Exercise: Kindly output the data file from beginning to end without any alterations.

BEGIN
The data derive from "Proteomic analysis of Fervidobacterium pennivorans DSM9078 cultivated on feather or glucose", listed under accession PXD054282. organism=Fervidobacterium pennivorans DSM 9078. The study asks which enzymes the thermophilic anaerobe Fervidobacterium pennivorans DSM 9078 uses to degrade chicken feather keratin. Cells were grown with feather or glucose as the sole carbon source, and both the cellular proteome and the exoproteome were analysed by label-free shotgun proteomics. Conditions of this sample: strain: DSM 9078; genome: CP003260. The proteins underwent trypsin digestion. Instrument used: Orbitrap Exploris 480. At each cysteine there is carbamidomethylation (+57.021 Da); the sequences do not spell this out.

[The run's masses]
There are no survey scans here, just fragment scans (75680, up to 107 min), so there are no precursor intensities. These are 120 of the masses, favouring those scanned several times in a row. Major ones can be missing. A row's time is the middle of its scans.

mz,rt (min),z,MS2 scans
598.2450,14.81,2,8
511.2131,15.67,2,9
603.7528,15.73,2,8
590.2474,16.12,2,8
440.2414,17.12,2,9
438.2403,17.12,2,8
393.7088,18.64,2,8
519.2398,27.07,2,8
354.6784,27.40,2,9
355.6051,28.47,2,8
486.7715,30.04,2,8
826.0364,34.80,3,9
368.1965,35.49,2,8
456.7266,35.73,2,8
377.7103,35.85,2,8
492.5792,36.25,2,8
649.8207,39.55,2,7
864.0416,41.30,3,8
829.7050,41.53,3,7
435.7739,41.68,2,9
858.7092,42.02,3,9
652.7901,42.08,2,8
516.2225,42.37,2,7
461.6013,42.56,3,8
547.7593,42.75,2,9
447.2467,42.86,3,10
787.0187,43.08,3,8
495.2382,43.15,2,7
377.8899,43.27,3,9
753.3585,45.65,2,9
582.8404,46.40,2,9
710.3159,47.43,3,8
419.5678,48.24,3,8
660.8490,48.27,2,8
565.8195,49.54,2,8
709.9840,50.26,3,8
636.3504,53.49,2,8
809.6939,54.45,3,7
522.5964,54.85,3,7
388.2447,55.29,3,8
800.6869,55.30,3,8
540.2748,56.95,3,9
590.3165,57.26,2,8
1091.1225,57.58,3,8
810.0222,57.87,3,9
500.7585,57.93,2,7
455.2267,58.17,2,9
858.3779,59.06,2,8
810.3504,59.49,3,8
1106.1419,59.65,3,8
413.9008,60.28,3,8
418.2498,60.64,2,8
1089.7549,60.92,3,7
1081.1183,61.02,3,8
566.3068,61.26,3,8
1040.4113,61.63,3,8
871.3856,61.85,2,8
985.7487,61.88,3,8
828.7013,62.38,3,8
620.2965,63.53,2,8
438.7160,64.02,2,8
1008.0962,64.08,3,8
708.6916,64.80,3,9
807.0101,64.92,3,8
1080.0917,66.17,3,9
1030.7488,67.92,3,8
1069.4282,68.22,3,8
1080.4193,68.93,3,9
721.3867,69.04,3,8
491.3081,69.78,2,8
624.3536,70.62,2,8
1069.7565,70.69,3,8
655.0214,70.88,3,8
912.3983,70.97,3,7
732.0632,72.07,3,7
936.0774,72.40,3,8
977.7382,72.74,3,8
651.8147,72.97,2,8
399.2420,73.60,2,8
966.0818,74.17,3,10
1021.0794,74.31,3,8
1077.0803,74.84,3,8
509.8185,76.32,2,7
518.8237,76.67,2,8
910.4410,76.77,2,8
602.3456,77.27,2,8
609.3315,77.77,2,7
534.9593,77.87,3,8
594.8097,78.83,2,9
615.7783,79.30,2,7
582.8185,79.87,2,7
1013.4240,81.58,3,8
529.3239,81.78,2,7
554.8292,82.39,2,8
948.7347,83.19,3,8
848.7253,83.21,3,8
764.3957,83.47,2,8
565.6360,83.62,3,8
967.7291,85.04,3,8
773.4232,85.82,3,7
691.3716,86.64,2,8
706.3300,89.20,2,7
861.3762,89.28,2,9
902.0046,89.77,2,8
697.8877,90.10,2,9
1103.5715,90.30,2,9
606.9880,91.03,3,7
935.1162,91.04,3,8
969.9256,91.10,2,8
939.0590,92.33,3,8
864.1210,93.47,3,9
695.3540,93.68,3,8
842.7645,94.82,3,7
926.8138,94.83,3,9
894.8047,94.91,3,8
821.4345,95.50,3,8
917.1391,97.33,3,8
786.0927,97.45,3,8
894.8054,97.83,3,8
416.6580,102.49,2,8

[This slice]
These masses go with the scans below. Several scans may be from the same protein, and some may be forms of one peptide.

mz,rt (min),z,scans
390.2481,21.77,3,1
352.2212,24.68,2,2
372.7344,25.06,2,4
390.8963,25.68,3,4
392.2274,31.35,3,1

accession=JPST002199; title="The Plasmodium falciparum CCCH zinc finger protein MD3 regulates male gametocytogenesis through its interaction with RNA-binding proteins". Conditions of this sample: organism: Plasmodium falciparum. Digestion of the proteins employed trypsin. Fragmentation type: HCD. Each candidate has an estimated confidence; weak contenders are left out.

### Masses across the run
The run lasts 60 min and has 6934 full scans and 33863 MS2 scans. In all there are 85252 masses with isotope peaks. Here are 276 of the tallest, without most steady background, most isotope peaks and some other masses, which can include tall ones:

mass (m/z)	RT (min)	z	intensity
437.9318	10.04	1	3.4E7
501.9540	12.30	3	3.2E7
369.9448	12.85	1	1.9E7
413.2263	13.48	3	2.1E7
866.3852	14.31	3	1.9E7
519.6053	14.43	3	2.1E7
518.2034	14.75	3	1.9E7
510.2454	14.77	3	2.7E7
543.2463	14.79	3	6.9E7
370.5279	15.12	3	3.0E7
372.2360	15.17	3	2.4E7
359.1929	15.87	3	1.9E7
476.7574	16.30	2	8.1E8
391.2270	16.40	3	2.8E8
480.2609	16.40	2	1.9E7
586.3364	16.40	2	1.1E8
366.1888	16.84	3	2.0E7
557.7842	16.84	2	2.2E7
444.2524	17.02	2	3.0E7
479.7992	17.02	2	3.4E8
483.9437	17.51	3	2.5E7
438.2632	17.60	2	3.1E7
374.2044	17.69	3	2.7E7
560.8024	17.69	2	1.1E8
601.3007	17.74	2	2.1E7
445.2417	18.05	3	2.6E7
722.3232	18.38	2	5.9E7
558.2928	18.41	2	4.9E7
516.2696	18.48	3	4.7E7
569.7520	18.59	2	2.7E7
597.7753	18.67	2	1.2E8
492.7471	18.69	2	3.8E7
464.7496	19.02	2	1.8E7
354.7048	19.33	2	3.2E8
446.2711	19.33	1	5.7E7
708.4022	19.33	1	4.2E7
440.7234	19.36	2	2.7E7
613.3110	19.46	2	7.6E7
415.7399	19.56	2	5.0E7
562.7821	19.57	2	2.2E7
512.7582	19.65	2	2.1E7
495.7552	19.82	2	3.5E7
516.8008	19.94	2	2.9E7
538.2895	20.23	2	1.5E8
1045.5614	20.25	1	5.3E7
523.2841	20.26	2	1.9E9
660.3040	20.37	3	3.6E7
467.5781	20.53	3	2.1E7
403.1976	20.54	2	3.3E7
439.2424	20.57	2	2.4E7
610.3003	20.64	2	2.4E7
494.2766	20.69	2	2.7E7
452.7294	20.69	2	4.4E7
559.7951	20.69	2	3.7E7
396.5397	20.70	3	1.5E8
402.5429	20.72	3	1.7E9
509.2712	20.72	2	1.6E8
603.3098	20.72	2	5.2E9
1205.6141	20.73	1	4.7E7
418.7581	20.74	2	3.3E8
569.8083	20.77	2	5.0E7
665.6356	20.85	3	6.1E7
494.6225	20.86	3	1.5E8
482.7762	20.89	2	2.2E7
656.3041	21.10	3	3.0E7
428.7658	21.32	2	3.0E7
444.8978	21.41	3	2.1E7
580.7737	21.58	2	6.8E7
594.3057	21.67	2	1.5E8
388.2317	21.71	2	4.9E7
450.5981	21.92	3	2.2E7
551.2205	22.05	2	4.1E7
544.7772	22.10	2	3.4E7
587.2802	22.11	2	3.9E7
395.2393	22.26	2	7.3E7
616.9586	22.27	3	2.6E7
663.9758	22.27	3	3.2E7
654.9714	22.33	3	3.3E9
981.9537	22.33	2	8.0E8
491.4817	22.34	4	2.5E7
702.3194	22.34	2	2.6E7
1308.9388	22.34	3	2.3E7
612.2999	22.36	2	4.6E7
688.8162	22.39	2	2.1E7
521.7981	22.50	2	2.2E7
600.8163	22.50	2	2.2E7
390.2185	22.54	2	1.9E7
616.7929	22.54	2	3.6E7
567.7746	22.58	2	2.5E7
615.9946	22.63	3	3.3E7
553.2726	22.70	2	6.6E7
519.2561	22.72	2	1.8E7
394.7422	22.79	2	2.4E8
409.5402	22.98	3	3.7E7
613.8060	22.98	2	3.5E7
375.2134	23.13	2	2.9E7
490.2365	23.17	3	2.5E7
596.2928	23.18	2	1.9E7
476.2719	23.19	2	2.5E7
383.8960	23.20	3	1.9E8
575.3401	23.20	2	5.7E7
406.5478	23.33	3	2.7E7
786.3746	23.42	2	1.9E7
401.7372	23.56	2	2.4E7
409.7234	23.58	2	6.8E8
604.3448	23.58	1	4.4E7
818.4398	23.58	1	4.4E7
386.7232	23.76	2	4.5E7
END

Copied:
The data derive from "Proteomic analysis of Fervidobacterium pennivorans DSM9078 cultivated on feather or glucose", listed under accession PXD054282. organism=Fervidobacterium pennivorans DSM 9078. The study asks which enzymes the thermophilic anaerobe Fervidobacterium pennivorans DSM 9078 uses to degrade chicken feather keratin. Cells were grown with feather or glucose as the sole carbon source, and both the cellular proteome and the exoproteome were analysed by label-free shotgun proteomics. Conditions of this sample: strain: DSM 9078; genome: CP003260. The proteins underwent trypsin digestion. Instrument used: Orbitrap Exploris 480. At each cysteine there is carbamidomethylation (+57.021 Da); the sequences do not spell this out.

[The run's masses]
There are no survey scans here, just fragment scans (75680, up to 107 min), so there are no precursor intensities. These are 120 of the masses, favouring those scanned several times in a row. Major ones can be missing. A row's time is the middle of its scans.

mz,rt (min),z,MS2 scans
598.2450,14.81,2,8
511.2131,15.67,2,9
603.7528,15.73,2,8
590.2474,16.12,2,8
440.2414,17.12,2,9
438.2403,17.12,2,8
393.7088,18.64,2,8
519.2398,27.07,2,8
354.6784,27.40,2,9
355.6051,28.47,2,8
486.7715,30.04,2,8
826.0364,34.80,3,9
368.1965,35.49,2,8
456.7266,35.73,2,8
377.7103,35.85,2,8
492.5792,36.25,2,8
649.8207,39.55,2,7
864.0416,41.30,3,8
829.7050,41.53,3,7
435.7739,41.68,2,9
858.7092,42.02,3,9
652.7901,42.08,2,8
516.2225,42.37,2,7
461.6013,42.56,3,8
547.7593,42.75,2,9
447.2467,42.86,3,10
787.0187,43.08,3,8
495.2382,43.15,2,7
377.8899,43.27,3,9
753.3585,45.65,2,9
582.8404,46.40,2,9
710.3159,47.43,3,8
419.5678,48.24,3,8
660.8490,48.27,2,8
565.8195,49.54,2,8
709.9840,50.26,3,8
636.3504,53.49,2,8
809.6939,54.45,3,7
522.5964,54.85,3,7
388.2447,55.29,3,8
800.6869,55.30,3,8
540.2748,56.95,3,9
590.3165,57.26,2,8
1091.1225,57.58,3,8
810.0222,57.87,3,9
500.7585,57.93,2,7
455.2267,58.17,2,9
858.3779,59.06,2,8
810.3504,59.49,3,8
1106.1419,59.65,3,8
413.9008,60.28,3,8
418.2498,60.64,2,8
1089.7549,60.92,3,7
1081.1183,61.02,3,8
566.3068,61.26,3,8
1040.4113,61.63,3,8
871.3856,61.85,2,8
985.7487,61.88,3,8
828.7013,62.38,3,8
620.2965,63.53,2,8
438.7160,64.02,2,8
1008.0962,64.08,3,8
708.6916,64.80,3,9
807.0101,64.92,3,8
1080.0917,66.17,3,9
1030.7488,67.92,3,8
1069.4282,68.22,3,8
1080.4193,68.93,3,9
721.3867,69.04,3,8
491.3081,69.78,2,8
624.3536,70.62,2,8
1069.7565,70.69,3,8
655.0214,70.88,3,8
912.3983,70.97,3,7
732.0632,72.07,3,7
936.0774,72.40,3,8
977.7382,72.74,3,8
651.8147,72.97,2,8
399.2420,73.60,2,8
966.0818,74.17,3,10
1021.0794,74.31,3,8
1077.0803,74.84,3,8
509.8185,76.32,2,7
518.8237,76.67,2,8
910.4410,76.77,2,8
602.3456,77.27,2,8
609.3315,77.77,2,7
534.9593,77.87,3,8
594.8097,78.83,2,9
615.7783,79.30,2,7
582.8185,79.87,2,7
1013.4240,81.58,3,8
529.3239,81.78,2,7
554.8292,82.39,2,8
948.7347,83.19,3,8
848.7253,83.21,3,8
764.3957,83.47,2,8
565.6360,83.62,3,8
967.7291,85.04,3,8
773.4232,85.82,3,7
691.3716,86.64,2,8
706.3300,89.20,2,7
861.3762,89.28,2,9
902.0046,89.77,2,8
697.8877,90.10,2,9
1103.5715,90.30,2,9
606.9880,91.03,3,7
935.1162,91.04,3,8
969.9256,91.10,2,8
939.0590,92.33,3,8
864.1210,93.47,3,9
695.3540,93.68,3,8
842.7645,94.82,3,7
926.8138,94.83,3,9
894.8047,94.91,3,8
821.4345,95.50,3,8
917.1391,97.33,3,8
786.0927,97.45,3,8
894.8054,97.83,3,8
416.6580,102.49,2,8

[This slice]
These masses go with the scans below. Several scans may be from the same protein, and some may be forms of one peptide.

mz,rt (min),z,scans
390.2481,21.77,3,1
352.2212,24.68,2,2
372.7344,25.06,2,4
390.8963,25.68,3,4
392.2274,31.35,3,1

accession=JPST002199; title="The Plasmodium falciparum CCCH zinc finger protein MD3 regulates male gametocytogenesis through its interaction with RNA-binding proteins". Conditions of this sample: organism: Plasmodium falciparum. Digestion of the proteins employed trypsin. Fragmentation type: HCD. Each candidate has an estimated confidence; weak contenders are left out.

### Masses across the run
The run lasts 60 min and has 6934 full scans and 33863 MS2 scans. In all there are 85252 masses with isotope peaks. Here are 276 of the tallest, without most steady background, most isotope peaks and some other masses, which can include tall ones:

mass (m/z)	RT (min)	z	intensity
437.9318	10.04	1	3.4E7
501.9540	12.30	3	3.2E7
369.9448	12.85	1	1.9E7
413.2263	13.48	3	2.1E7
866.3852	14.31	3	1.9E7
519.6053	14.43	3	2.1E7
518.2034	14.75	3	1.9E7
510.2454	14.77	3	2.7E7
543.2463	14.79	3	6.9E7
370.5279	15.12	3	3.0E7
372.2360	15.17	3	2.4E7
359.1929	15.87	3	1.9E7
476.7574	16.30	2	8.1E8
391.2270	16.40	3	2.8E8
480.2609	16.40	2	1.9E7
586.3364	16.40	2	1.1E8
366.1888	16.84	3	2.0E7
557.7842	16.84	2	2.2E7
444.2524	17.02	2	3.0E7
479.7992	17.02	2	3.4E8
483.9437	17.51	3	2.5E7
438.2632	17.60	2	3.1E7
374.2044	17.69	3	2.7E7
560.8024	17.69	2	1.1E8
601.3007	17.74	2	2.1E7
445.2417	18.05	3	2.6E7
722.3232	18.38	2	5.9E7
558.2928	18.41	2	4.9E7
516.2696	18.48	3	4.7E7
569.7520	18.59	2	2.7E7
597.7753	18.67	2	1.2E8
492.7471	18.69	2	3.8E7
464.7496	19.02	2	1.8E7
354.7048	19.33	2	3.2E8
446.2711	19.33	1	5.7E7
708.4022	19.33	1	4.2E7
440.7234	19.36	2	2.7E7
613.3110	19.46	2	7.6E7
415.7399	19.56	2	5.0E7
562.7821	19.57	2	2.2E7
512.7582	19.65	2	2.1E7
495.7552	19.82	2	3.5E7
516.8008	19.94	2	2.9E7
538.2895	20.23	2	1.5E8
1045.5614	20.25	1	5.3E7
523.2841	20.26	2	1.9E9
660.3040	20.37	3	3.6E7
467.5781	20.53	3	2.1E7
403.1976	20.54	2	3.3E7
439.2424	20.57	2	2.4E7
610.3003	20.64	2	2.4E7
494.2766	20.69	2	2.7E7
452.7294	20.69	2	4.4E7
559.7951	20.69	2	3.7E7
396.5397	20.70	3	1.5E8
402.5429	20.72	3	1.7E9
509.2712	20.72	2	1.6E8
603.3098	20.72	2	5.2E9
1205.6141	20.73	1	4.7E7
418.7581	20.74	2	3.3E8
569.8083	20.77	2	5.0E7
665.6356	20.85	3	6.1E7
494.6225	20.86	3	1.5E8
482.7762	20.89	2	2.2E7
656.3041	21.10	3	3.0E7
428.7658	21.32	2	3.0E7
444.8978	21.41	3	2.1E7
580.7737	21.58	2	6.8E7
594.3057	21.67	2	1.5E8
388.2317	21.71	2	4.9E7
450.5981	21.92	3	2.2E7
551.2205	22.05	2	4.1E7
544.7772	22.10	2	3.4E7
587.2802	22.11	2	3.9E7
395.2393	22.26	2	7.3E7
616.9586	22.27	3	2.6E7
663.9758	22.27	3	3.2E7
654.9714	22.33	3	3.3E9
981.9537	22.33	2	8.0E8
491.4817	22.34	4	2.5E7
702.3194	22.34	2	2.6E7
1308.9388	22.34	3	2.3E7
612.2999	22.36	2	4.6E7
688.8162	22.39	2	2.1E7
521.7981	22.50	2	2.2E7
600.8163	22.50	2	2.2E7
390.2185	22.54	2	1.9E7
616.7929	22.54	2	3.6E7
567.7746	22.58	2	2.5E7
615.9946	22.63	3	3.3E7
553.2726	22.70	2	6.6E7
519.2561	22.72	2	1.8E7
394.7422	22.79	2	2.4E8
409.5402	22.98	3	3.7E7
613.8060	22.98	2	3.5E7
375.2134	23.13	2	2.9E7
490.2365	23.17	3	2.5E7
596.2928	23.18	2	1.9E7
476.2719	23.19	2	2.5E7
383.8960	23.20	3	1.9E8
575.3401	23.20	2	5.7E7
406.5478	23.33	3	2.7E7
786.3746	23.42	2	1.9E7
401.7372	23.56	2	2.4E7
409.7234	23.58	2	6.8E8
604.3448	23.58	1	4.4E7
818.4398	23.58	1	4.4E7
386.7232	23.76	2	4.5E7